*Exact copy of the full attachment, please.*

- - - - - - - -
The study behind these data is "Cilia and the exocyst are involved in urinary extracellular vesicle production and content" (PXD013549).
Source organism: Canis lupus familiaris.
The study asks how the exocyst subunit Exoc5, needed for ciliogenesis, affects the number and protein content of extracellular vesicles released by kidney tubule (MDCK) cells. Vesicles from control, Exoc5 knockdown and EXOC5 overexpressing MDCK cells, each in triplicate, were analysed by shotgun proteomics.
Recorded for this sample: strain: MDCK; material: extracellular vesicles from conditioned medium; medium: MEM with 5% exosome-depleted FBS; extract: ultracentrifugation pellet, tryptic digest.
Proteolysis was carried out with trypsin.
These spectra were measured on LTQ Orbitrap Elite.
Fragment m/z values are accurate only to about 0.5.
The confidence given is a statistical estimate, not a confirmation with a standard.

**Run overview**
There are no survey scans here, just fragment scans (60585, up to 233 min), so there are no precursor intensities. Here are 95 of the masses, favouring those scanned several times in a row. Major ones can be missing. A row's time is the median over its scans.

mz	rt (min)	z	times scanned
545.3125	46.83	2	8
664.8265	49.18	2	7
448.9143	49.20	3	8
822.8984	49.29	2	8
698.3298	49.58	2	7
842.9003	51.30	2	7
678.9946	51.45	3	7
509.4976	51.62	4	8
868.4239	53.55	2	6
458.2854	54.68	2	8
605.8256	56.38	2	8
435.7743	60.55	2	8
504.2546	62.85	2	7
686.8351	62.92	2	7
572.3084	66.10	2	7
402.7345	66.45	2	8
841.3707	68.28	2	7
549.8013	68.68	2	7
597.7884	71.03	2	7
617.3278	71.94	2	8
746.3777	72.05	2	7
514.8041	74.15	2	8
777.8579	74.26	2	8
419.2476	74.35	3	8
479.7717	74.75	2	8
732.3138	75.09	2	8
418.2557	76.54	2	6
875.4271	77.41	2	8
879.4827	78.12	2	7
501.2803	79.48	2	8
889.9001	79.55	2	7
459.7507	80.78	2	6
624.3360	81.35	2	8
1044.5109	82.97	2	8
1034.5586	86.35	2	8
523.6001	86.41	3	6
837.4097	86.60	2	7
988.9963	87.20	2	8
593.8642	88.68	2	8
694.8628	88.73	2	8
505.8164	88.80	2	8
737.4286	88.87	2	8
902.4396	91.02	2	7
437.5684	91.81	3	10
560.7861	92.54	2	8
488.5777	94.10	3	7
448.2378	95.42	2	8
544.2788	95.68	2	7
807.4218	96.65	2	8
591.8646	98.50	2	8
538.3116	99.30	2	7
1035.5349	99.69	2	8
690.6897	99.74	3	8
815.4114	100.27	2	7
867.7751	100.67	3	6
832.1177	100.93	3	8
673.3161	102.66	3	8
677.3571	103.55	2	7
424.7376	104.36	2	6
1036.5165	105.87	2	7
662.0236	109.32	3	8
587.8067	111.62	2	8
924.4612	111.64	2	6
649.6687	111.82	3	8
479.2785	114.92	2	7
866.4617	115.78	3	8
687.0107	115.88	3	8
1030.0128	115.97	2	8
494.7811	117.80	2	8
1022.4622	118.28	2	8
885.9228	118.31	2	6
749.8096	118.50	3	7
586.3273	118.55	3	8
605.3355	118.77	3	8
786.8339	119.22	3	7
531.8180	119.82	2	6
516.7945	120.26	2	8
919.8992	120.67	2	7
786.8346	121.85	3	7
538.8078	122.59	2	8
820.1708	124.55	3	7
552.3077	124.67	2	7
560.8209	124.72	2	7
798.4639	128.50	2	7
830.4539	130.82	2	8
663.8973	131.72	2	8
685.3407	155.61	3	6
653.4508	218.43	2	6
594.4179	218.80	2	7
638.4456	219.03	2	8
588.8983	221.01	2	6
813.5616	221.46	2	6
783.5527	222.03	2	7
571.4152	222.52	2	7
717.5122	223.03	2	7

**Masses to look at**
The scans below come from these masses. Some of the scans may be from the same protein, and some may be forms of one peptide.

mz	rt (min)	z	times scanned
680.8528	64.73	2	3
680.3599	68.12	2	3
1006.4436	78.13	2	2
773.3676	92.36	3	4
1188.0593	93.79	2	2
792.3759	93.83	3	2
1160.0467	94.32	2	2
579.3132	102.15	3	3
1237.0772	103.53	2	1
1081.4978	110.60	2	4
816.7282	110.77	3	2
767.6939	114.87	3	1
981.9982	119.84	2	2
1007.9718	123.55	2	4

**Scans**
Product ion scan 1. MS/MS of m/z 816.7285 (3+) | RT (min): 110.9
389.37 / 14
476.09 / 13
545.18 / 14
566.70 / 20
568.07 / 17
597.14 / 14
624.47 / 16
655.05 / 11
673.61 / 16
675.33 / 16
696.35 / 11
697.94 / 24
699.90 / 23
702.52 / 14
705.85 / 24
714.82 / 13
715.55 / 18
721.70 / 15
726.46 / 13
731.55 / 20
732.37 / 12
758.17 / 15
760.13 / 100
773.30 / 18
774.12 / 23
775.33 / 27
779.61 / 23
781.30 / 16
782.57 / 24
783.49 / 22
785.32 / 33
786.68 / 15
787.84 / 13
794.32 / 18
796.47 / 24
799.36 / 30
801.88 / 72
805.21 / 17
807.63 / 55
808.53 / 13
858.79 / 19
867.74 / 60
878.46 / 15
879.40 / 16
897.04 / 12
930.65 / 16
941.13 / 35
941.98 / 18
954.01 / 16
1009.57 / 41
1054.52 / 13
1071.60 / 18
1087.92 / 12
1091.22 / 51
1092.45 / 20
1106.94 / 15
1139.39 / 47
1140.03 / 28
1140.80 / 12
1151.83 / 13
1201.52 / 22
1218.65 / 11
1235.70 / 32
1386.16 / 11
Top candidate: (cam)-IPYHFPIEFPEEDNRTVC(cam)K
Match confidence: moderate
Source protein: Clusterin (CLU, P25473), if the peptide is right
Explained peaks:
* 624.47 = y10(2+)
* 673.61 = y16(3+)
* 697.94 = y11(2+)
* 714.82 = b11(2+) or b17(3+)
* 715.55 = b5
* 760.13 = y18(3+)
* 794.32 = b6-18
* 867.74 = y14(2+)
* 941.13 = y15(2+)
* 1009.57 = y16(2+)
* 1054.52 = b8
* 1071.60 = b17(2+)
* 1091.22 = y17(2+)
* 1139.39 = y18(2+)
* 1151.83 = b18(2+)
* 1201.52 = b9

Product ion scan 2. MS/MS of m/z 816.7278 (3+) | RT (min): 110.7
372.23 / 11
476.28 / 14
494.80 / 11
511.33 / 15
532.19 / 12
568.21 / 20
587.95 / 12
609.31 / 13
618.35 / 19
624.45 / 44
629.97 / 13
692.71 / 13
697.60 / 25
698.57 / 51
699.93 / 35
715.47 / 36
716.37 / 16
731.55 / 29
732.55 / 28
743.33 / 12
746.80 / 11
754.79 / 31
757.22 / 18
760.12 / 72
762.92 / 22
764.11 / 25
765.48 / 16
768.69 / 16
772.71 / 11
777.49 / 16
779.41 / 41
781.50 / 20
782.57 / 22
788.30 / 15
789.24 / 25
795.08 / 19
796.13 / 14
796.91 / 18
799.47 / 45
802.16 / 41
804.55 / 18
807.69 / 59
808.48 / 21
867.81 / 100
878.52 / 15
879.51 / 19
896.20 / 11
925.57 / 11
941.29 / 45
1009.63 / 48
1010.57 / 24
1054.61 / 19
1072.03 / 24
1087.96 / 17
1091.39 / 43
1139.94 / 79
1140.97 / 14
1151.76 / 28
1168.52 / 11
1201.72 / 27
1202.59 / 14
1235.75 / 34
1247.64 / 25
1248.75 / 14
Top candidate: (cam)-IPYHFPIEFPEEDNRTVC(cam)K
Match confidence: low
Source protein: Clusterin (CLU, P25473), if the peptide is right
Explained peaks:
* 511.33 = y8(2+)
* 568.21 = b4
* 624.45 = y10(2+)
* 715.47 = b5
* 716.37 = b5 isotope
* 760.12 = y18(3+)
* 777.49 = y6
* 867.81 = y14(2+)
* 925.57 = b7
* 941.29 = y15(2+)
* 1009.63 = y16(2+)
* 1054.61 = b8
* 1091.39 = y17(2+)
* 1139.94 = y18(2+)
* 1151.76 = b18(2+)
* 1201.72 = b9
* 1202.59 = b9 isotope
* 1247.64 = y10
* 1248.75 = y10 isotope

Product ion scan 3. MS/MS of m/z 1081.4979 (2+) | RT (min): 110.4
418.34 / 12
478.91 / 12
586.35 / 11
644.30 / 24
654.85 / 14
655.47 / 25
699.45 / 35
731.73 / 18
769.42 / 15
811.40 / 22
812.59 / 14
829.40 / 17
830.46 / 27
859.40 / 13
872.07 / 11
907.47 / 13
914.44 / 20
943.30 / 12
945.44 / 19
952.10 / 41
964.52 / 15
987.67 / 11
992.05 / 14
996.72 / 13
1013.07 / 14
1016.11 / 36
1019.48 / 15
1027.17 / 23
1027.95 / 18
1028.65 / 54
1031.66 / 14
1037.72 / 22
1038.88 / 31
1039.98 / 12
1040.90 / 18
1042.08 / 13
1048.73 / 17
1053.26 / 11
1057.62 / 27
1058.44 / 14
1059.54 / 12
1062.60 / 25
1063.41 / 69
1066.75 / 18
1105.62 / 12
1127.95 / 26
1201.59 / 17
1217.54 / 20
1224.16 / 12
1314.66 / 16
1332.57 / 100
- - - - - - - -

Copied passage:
The study behind these data is "Cilia and the exocyst are involved in urinary extracellular vesicle production and content" (PXD013549).
Source organism: Canis lupus familiaris.
The study asks how the exocyst subunit Exoc5, needed for ciliogenesis, affects the number and protein content of extracellular vesicles released by kidney tubule (MDCK) cells. Vesicles from control, Exoc5 knockdown and EXOC5 overexpressing MDCK cells, each in triplicate, were analysed by shotgun proteomics.
Recorded for this sample: strain: MDCK; material: extracellular vesicles from conditioned medium; medium: MEM with 5% exosome-depleted FBS; extract: ultracentrifugation pellet, tryptic digest.
Proteolysis was carried out with trypsin.
These spectra were measured on LTQ Orbitrap Elite.
Fragment m/z values are accurate only to about 0.5.
The confidence given is a statistical estimate, not a confirmation with a standard.

**Run overview**
There are no survey scans here, just fragment scans (60585, up to 233 min), so there are no precursor intensities. Here are 95 of the masses, favouring those scanned several times in a row. Major ones can be missing. A row's time is the median over its scans.

mz	rt (min)	z	times scanned
545.3125	46.83	2	8
664.8265	49.18	2	7
448.9143	49.20	3	8
822.8984	49.29	2	8
698.3298	49.58	2	7
842.9003	51.30	2	7
678.9946	51.45	3	7
509.4976	51.62	4	8
868.4239	53.55	2	6
458.2854	54.68	2	8
605.8256	56.38	2	8
435.7743	60.55	2	8
504.2546	62.85	2	7
686.8351	62.92	2	7
572.3084	66.10	2	7
402.7345	66.45	2	8
841.3707	68.28	2	7
549.8013	68.68	2	7
597.7884	71.03	2	7
617.3278	71.94	2	8
746.3777	72.05	2	7
514.8041	74.15	2	8
777.8579	74.26	2	8
419.2476	74.35	3	8
479.7717	74.75	2	8
732.3138	75.09	2	8
418.2557	76.54	2	6
875.4271	77.41	2	8
879.4827	78.12	2	7
501.2803	79.48	2	8
889.9001	79.55	2	7
459.7507	80.78	2	6
624.3360	81.35	2	8
1044.5109	82.97	2	8
1034.5586	86.35	2	8
523.6001	86.41	3	6
837.4097	86.60	2	7
988.9963	87.20	2	8
593.8642	88.68	2	8
694.8628	88.73	2	8
505.8164	88.80	2	8
737.4286	88.87	2	8
902.4396	91.02	2	7
437.5684	91.81	3	10
560.7861	92.54	2	8
488.5777	94.10	3	7
448.2378	95.42	2	8
544.2788	95.68	2	7
807.4218	96.65	2	8
591.8646	98.50	2	8
538.3116	99.30	2	7
1035.5349	99.69	2	8
690.6897	99.74	3	8
815.4114	100.27	2	7
867.7751	100.67	3	6
832.1177	100.93	3	8
673.3161	102.66	3	8
677.3571	103.55	2	7
424.7376	104.36	2	6
1036.5165	105.87	2	7
662.0236	109.32	3	8
587.8067	111.62	2	8
924.4612	111.64	2	6
649.6687	111.82	3	8
479.2785	114.92	2	7
866.4617	115.78	3	8
687.0107	115.88	3	8
1030.0128	115.97	2	8
494.7811	117.80	2	8
1022.4622	118.28	2	8
885.9228	118.31	2	6
749.8096	118.50	3	7
586.3273	118.55	3	8
605.3355	118.77	3	8
786.8339	119.22	3	7
531.8180	119.82	2	6
516.7945	120.26	2	8
919.8992	120.67	2	7
786.8346	121.85	3	7
538.8078	122.59	2	8
820.1708	124.55	3	7
552.3077	124.67	2	7
560.8209	124.72	2	7
798.4639	128.50	2	7
830.4539	130.82	2	8
663.8973	131.72	2	8
685.3407	155.61	3	6
653.4508	218.43	2	6
594.4179	218.80	2	7
638.4456	219.03	2	8
588.8983	221.01	2	6
813.5616	221.46	2	6
783.5527	222.03	2	7
571.4152	222.52	2	7
717.5122	223.03	2	7

**Masses to look at**
The scans below come from these masses. Some of the scans may be from the same protein, and some may be forms of one peptide.

mz	rt (min)	z	times scanned
680.8528	64.73	2	3
680.3599	68.12	2	3
1006.4436	78.13	2	2
773.3676	92.36	3	4
1188.0593	93.79	2	2
792.3759	93.83	3	2
1160.0467	94.32	2	2
579.3132	102.15	3	3
1237.0772	103.53	2	1
1081.4978	110.60	2	4
816.7282	110.77	3	2
767.6939	114.87	3	1
981.9982	119.84	2	2
1007.9718	123.55	2	4

**Scans**
Product ion scan 1. MS/MS of m/z 816.7285 (3+) | RT (min): 110.9
389.37 / 14
476.09 / 13
545.18 / 14
566.70 / 20
568.07 / 17
597.14 / 14
624.47 / 16
655.05 / 11
673.61 / 16
675.33 / 16
696.35 / 11
697.94 / 24
699.90 / 23
702.52 / 14
705.85 / 24
714.82 / 13
715.55 / 18
721.70 / 15
726.46 / 13
731.55 / 20
732.37 / 12
758.17 / 15
760.13 / 100
773.30 / 18
774.12 / 23
775.33 / 27
779.61 / 23
781.30 / 16
782.57 / 24
783.49 / 22
785.32 / 33
786.68 / 15
787.84 / 13
794.32 / 18
796.47 / 24
799.36 / 30
801.88 / 72
805.21 / 17
807.63 / 55
808.53 / 13
858.79 / 19
867.74 / 60
878.46 / 15
879.40 / 16
897.04 / 12
930.65 / 16
941.13 / 35
941.98 / 18
954.01 / 16
1009.57 / 41
1054.52 / 13
1071.60 / 18
1087.92 / 12
1091.22 / 51
1092.45 / 20
1106.94 / 15
1139.39 / 47
1140.03 / 28
1140.80 / 12
1151.83 / 13
1201.52 / 22
1218.65 / 11
1235.70 / 32
1386.16 / 11
Top candidate: (cam)-IPYHFPIEFPEEDNRTVC(cam)K
Match confidence: moderate
Source protein: Clusterin (CLU, P25473), if the peptide is right
Explained peaks:
* 624.47 = y10(2+)
* 673.61 = y16(3+)
* 697.94 = y11(2+)
* 714.82 = b11(2+) or b17(3+)
* 715.55 = b5
* 760.13 = y18(3+)
* 794.32 = b6-18
* 867.74 = y14(2+)
* 941.13 = y15(2+)
* 1009.57 = y16(2+)
* 1054.52 = b8
* 1071.60 = b17(2+)
* 1091.22 = y17(2+)
* 1139.39 = y18(2+)
* 1151.83 = b18(2+)
* 1201.52 = b9

Product ion scan 2. MS/MS of m/z 816.7278 (3+) | RT (min): 110.7
372.23 / 11
476.28 / 14
494.80 / 11
511.33 / 15
532.19 / 12
568.21 / 20
587.95 / 12
609.31 / 13
618.35 / 19
624.45 / 44
629.97 / 13
692.71 / 13
697.60 / 25
698.57 / 51
699.93 / 35
715.47 / 36
716.37 / 16
731.55 / 29
732.55 / 28
743.33 / 12
746.80 / 11
754.79 / 31
757.22 / 18
760.12 / 72
762.92 / 22
764.11 / 25
765.48 / 16
768.69 / 16
772.71 / 11
777.49 / 16
779.41 / 41
781.50 / 20
782.57 / 22
788.30 / 15
789.24 / 25
795.08 / 19
796.13 / 14
796.91 / 18
799.47 / 45
802.16 / 41
804.55 / 18
807.69 / 59
808.48 / 21
867.81 / 100
878.52 / 15
879.51 / 19
896.20 / 11
925.57 / 11
941.29 / 45
1009.63 / 48
1010.57 / 24
1054.61 / 19
1072.03 / 24
1087.96 / 17
1091.39 / 43
1139.94 / 79
1140.97 / 14
1151.76 / 28
1168.52 / 11
1201.72 / 27
1202.59 / 14
1235.75 / 34
1247.64 / 25
1248.75 / 14
Top candidate: (cam)-IPYHFPIEFPEEDNRTVC(cam)K
Match confidence: low
Source protein: Clusterin (CLU, P25473), if the peptide is right
Explained peaks:
* 511.33 = y8(2+)
* 568.21 = b4
* 624.45 = y10(2+)
* 715.47 = b5
* 716.37 = b5 isotope
* 760.12 = y18(3+)
* 777.49 = y6
* 867.81 = y14(2+)
* 925.57 = b7
* 941.29 = y15(2+)
* 1009.63 = y16(2+)
* 1054.61 = b8
* 1091.39 = y17(2+)
* 1139.94 = y18(2+)
* 1151.76 = b18(2+)
* 1201.72 = b9
* 1202.59 = b9 isotope
* 1247.64 = y10
* 1248.75 = y10 isotope

Product ion scan 3. MS/MS of m/z 1081.4979 (2+) | RT (min): 110.4
418.34 / 12
478.91 / 12
586.35 / 11
644.30 / 24
654.85 / 14
655.47 / 25
699.45 / 35
731.73 / 18
769.42 / 15
811.40 / 22
812.59 / 14
829.40 / 17
830.46 / 27
859.40 / 13
872.07 / 11
907.47 / 13
914.44 / 20
943.30 / 12
945.44 / 19
952.10 / 41
964.52 / 15
987.67 / 11
992.05 / 14
996.72 / 13
1013.07 / 14
1016.11 / 36
1019.48 / 15
1027.17 / 23
1027.95 / 18
1028.65 / 54
1031.66 / 14
1037.72 / 22
1038.88 / 31
1039.98 / 12
1040.90 / 18
1042.08 / 13
1048.73 / 17
1053.26 / 11
1057.62 / 27
1058.44 / 14
1059.54 / 12
1062.60 / 25
1063.41 / 69
1066.75 / 18
1105.62 / 12
1127.95 / 26
1201.59 / 17
1217.54 / 20
1224.16 / 12
1314.66 / 16
1332.57 / 100